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Three Signs That Your Horse May Be In Pain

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As an animal that evolved on grasslands where they were commonly preyed upon by carnivorous predators such as wolves, horses are hard-wired to hide obvious signs of pain -- and this makes it difficult for horse owners to know that it's time to seek the services of a skilled veterinarian. However, horses often send subtle signals that things aren't as they should be. Following are three possible indications that your horse may be experiencing pain. 

Decreased Normal Activity 

The first sign that many horse owners get that their horse is in pain is when they notice a decrease in normal activity on the part of the animal. For instance, your horse may stop interacting with other horses in the pasture, keeping to itself instead. It may not engage in favorite activities such as rolling in the dirt otherwise engaging in horseplay.

A horse in pain may also move stiffly and may even be reluctant to move at all. They may resist being saddled because they want to avoid going for a ride. If a horse that usually has no issues with being handled suddenly begins to shy away when you try to groom it, you should make an appointment with your veterinarian for as soon as possible. 

Increased Heart Rate

A stethoscope should be a part of every equestrian's first aid cabinet -- an elevated heart rate may be the only indication that you've got that your horse is feeling pain. Your veterinarian can show you how to use the instrument as well as apprise you of what the normal heart rate should be for your particular horse's size and age. Checking your horse's heart rate on a regular basis may circumvent the progression of a wide variety of equine health issues -- an elevated heart rate frequently occurs before any outward signs become part of the picture, and as you probably know, the prognosis is generally better in conditions that are caught in the early stages.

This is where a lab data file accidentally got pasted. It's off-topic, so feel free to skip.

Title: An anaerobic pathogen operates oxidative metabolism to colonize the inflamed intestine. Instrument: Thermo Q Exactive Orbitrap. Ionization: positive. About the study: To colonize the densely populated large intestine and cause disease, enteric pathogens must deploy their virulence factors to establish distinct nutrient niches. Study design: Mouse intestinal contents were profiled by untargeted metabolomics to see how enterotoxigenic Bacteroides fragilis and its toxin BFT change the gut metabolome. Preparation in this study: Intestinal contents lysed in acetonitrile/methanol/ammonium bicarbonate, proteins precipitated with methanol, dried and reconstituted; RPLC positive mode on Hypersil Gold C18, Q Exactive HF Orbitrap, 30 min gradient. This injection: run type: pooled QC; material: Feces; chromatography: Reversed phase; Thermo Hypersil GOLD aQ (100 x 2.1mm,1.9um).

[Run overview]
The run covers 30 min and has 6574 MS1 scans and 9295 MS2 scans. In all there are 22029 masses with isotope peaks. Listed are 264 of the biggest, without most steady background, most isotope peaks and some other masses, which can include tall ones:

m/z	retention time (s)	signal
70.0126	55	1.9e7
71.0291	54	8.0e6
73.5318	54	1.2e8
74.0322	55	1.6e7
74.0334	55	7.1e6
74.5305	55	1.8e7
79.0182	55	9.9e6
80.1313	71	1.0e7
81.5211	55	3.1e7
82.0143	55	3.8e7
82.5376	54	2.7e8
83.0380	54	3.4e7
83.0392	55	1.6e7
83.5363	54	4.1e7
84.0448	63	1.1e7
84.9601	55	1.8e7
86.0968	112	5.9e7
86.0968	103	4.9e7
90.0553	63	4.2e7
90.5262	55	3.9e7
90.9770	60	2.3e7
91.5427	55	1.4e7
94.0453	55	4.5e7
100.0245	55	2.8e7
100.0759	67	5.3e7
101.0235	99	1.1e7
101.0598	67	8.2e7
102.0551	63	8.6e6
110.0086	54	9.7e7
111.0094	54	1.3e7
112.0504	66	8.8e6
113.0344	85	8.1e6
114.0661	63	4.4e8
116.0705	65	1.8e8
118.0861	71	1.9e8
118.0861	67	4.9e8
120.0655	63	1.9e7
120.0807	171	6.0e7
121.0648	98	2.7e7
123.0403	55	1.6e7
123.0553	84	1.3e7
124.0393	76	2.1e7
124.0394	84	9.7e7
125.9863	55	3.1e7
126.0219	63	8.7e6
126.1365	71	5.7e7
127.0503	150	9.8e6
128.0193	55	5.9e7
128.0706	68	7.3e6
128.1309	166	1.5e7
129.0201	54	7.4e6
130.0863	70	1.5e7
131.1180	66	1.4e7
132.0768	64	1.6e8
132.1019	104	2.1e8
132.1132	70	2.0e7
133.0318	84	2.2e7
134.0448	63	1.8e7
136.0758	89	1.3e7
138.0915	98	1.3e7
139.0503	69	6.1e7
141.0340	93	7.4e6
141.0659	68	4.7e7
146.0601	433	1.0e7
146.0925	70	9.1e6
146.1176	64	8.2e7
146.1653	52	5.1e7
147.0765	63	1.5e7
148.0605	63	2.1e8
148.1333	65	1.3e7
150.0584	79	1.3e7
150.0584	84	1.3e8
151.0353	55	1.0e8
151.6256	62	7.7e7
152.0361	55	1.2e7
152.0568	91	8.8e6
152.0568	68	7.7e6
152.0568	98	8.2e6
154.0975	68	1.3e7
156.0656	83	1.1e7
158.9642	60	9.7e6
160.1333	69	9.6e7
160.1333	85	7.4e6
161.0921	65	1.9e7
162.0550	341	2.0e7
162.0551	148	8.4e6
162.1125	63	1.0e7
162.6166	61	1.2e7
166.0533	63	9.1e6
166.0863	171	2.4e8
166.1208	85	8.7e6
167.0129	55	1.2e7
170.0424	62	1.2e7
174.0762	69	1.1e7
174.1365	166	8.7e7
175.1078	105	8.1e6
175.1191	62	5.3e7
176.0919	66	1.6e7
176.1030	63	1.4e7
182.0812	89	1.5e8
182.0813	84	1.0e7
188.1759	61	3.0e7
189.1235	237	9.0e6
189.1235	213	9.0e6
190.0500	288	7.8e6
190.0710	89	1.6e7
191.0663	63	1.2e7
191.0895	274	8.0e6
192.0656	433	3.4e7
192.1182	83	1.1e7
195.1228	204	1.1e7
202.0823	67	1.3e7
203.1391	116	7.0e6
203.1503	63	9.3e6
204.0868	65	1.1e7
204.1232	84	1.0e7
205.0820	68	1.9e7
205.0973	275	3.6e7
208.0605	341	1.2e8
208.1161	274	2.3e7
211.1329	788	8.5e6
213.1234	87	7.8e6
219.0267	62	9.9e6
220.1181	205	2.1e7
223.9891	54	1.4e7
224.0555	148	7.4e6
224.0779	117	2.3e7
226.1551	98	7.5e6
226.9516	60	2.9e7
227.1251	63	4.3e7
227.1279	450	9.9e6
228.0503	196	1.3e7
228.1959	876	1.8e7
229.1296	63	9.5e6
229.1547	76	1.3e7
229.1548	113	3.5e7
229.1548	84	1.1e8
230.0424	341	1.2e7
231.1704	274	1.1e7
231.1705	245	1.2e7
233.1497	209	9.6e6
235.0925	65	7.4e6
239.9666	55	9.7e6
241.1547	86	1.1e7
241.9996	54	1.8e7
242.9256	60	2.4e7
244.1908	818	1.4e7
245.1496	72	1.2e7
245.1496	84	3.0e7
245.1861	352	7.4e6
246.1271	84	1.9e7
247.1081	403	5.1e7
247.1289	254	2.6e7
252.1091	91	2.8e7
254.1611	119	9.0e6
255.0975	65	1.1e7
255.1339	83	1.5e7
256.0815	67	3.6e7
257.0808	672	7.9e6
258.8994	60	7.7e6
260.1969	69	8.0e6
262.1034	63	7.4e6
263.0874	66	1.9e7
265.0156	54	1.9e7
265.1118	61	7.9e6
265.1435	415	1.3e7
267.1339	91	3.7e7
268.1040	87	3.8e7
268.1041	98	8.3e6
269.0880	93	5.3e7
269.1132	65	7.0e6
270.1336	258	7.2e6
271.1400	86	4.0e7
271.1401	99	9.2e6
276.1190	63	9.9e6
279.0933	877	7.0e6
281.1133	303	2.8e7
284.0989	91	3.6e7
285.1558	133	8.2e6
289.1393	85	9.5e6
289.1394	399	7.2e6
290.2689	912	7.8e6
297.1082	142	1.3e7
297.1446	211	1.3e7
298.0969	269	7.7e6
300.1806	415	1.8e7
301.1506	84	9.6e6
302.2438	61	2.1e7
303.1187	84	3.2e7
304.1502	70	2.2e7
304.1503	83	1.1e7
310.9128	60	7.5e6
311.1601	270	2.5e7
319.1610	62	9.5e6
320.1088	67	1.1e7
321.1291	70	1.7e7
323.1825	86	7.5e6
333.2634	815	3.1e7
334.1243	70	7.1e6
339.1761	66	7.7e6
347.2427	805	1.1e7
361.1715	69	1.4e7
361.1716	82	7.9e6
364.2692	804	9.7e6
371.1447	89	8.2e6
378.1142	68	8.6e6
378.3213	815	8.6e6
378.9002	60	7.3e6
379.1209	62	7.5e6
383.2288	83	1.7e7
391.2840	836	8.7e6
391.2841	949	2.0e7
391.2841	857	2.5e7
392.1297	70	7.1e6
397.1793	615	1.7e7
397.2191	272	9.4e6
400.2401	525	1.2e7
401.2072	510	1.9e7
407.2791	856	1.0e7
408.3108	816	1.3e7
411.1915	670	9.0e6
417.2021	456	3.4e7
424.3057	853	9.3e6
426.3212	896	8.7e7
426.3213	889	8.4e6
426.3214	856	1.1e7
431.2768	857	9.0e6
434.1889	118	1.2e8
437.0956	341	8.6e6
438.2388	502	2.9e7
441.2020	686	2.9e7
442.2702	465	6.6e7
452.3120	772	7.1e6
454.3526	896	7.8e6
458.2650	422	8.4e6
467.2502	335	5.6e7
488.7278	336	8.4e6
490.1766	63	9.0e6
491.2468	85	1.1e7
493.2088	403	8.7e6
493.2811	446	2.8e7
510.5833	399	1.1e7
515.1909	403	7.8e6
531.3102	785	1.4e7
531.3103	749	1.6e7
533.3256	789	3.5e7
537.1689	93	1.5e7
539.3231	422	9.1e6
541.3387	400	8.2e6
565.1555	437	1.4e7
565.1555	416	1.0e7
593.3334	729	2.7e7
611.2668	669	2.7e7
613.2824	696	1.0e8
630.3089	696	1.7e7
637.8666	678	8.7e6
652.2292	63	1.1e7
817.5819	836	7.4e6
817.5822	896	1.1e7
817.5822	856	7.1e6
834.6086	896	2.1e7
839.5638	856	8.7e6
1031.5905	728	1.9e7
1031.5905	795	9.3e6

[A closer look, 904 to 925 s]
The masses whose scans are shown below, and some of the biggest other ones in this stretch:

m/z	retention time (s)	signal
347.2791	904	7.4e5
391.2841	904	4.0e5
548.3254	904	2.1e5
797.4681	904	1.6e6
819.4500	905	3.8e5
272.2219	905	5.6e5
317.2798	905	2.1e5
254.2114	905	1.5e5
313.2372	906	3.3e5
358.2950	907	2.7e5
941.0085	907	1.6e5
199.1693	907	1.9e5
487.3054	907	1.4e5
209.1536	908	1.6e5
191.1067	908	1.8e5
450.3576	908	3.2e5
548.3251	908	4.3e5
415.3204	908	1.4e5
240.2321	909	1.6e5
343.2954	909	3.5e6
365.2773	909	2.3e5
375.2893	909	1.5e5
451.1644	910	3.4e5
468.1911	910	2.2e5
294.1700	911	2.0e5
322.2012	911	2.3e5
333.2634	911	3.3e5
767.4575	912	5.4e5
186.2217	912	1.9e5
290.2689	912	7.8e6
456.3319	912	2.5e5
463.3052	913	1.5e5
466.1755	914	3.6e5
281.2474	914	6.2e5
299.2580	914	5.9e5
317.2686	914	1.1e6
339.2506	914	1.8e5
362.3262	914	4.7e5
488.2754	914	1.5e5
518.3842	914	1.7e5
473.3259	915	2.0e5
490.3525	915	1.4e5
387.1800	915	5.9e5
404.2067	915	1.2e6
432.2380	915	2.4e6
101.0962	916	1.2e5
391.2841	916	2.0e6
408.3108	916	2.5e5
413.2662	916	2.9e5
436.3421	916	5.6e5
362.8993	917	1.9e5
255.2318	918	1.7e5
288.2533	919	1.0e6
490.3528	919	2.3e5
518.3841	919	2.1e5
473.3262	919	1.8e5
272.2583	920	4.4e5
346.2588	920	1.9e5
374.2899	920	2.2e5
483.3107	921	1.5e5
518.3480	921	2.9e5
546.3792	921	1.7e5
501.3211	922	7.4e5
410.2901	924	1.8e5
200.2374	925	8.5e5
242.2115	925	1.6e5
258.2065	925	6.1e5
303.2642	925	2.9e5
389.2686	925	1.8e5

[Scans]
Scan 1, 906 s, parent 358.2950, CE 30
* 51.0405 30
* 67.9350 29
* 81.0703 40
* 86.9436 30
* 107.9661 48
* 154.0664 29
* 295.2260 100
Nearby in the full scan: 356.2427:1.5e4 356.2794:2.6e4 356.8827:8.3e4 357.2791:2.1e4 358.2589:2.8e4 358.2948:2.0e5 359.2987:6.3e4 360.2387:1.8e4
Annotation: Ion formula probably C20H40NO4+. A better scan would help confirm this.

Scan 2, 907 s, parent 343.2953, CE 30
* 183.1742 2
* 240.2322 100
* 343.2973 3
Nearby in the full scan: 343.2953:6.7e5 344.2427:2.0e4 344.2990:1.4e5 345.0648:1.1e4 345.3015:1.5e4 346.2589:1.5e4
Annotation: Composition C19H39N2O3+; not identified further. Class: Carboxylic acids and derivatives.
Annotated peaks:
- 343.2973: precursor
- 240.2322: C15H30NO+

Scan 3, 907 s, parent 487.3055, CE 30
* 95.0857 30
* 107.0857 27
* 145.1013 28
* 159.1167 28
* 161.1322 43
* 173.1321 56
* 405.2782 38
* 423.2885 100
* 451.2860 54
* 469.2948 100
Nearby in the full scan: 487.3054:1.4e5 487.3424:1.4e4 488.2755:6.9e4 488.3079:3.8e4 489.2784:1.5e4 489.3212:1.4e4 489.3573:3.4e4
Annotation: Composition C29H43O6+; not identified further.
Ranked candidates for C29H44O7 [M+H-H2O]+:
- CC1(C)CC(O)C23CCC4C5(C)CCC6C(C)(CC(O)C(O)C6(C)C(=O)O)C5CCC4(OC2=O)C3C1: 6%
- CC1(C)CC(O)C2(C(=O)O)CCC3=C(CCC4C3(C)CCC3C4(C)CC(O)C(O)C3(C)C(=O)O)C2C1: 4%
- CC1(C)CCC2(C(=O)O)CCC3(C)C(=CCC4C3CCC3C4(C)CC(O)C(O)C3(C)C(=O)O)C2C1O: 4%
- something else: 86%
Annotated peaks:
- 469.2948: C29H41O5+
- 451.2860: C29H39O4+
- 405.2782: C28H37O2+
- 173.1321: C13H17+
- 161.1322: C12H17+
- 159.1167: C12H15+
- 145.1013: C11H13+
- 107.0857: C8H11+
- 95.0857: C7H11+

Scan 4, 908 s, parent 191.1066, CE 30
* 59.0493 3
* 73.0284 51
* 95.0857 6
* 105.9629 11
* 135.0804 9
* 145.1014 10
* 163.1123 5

A Change in Head Position 

Horses in pain may sometimes keep their heads lowered when in the barn or pasture, and you should be particularly alert if the head is consistently lower than its knees If the horse is experiencing back pain, it may put its head higher than normal when it's being ridden. 

You should always be alert to any deviations from normal on the part of your horse. Signs of pain and illness are subtle in these creatures, and it pays to pay close attention. Contact an equine hospital, like Alabama Performance Horse Services, for more help.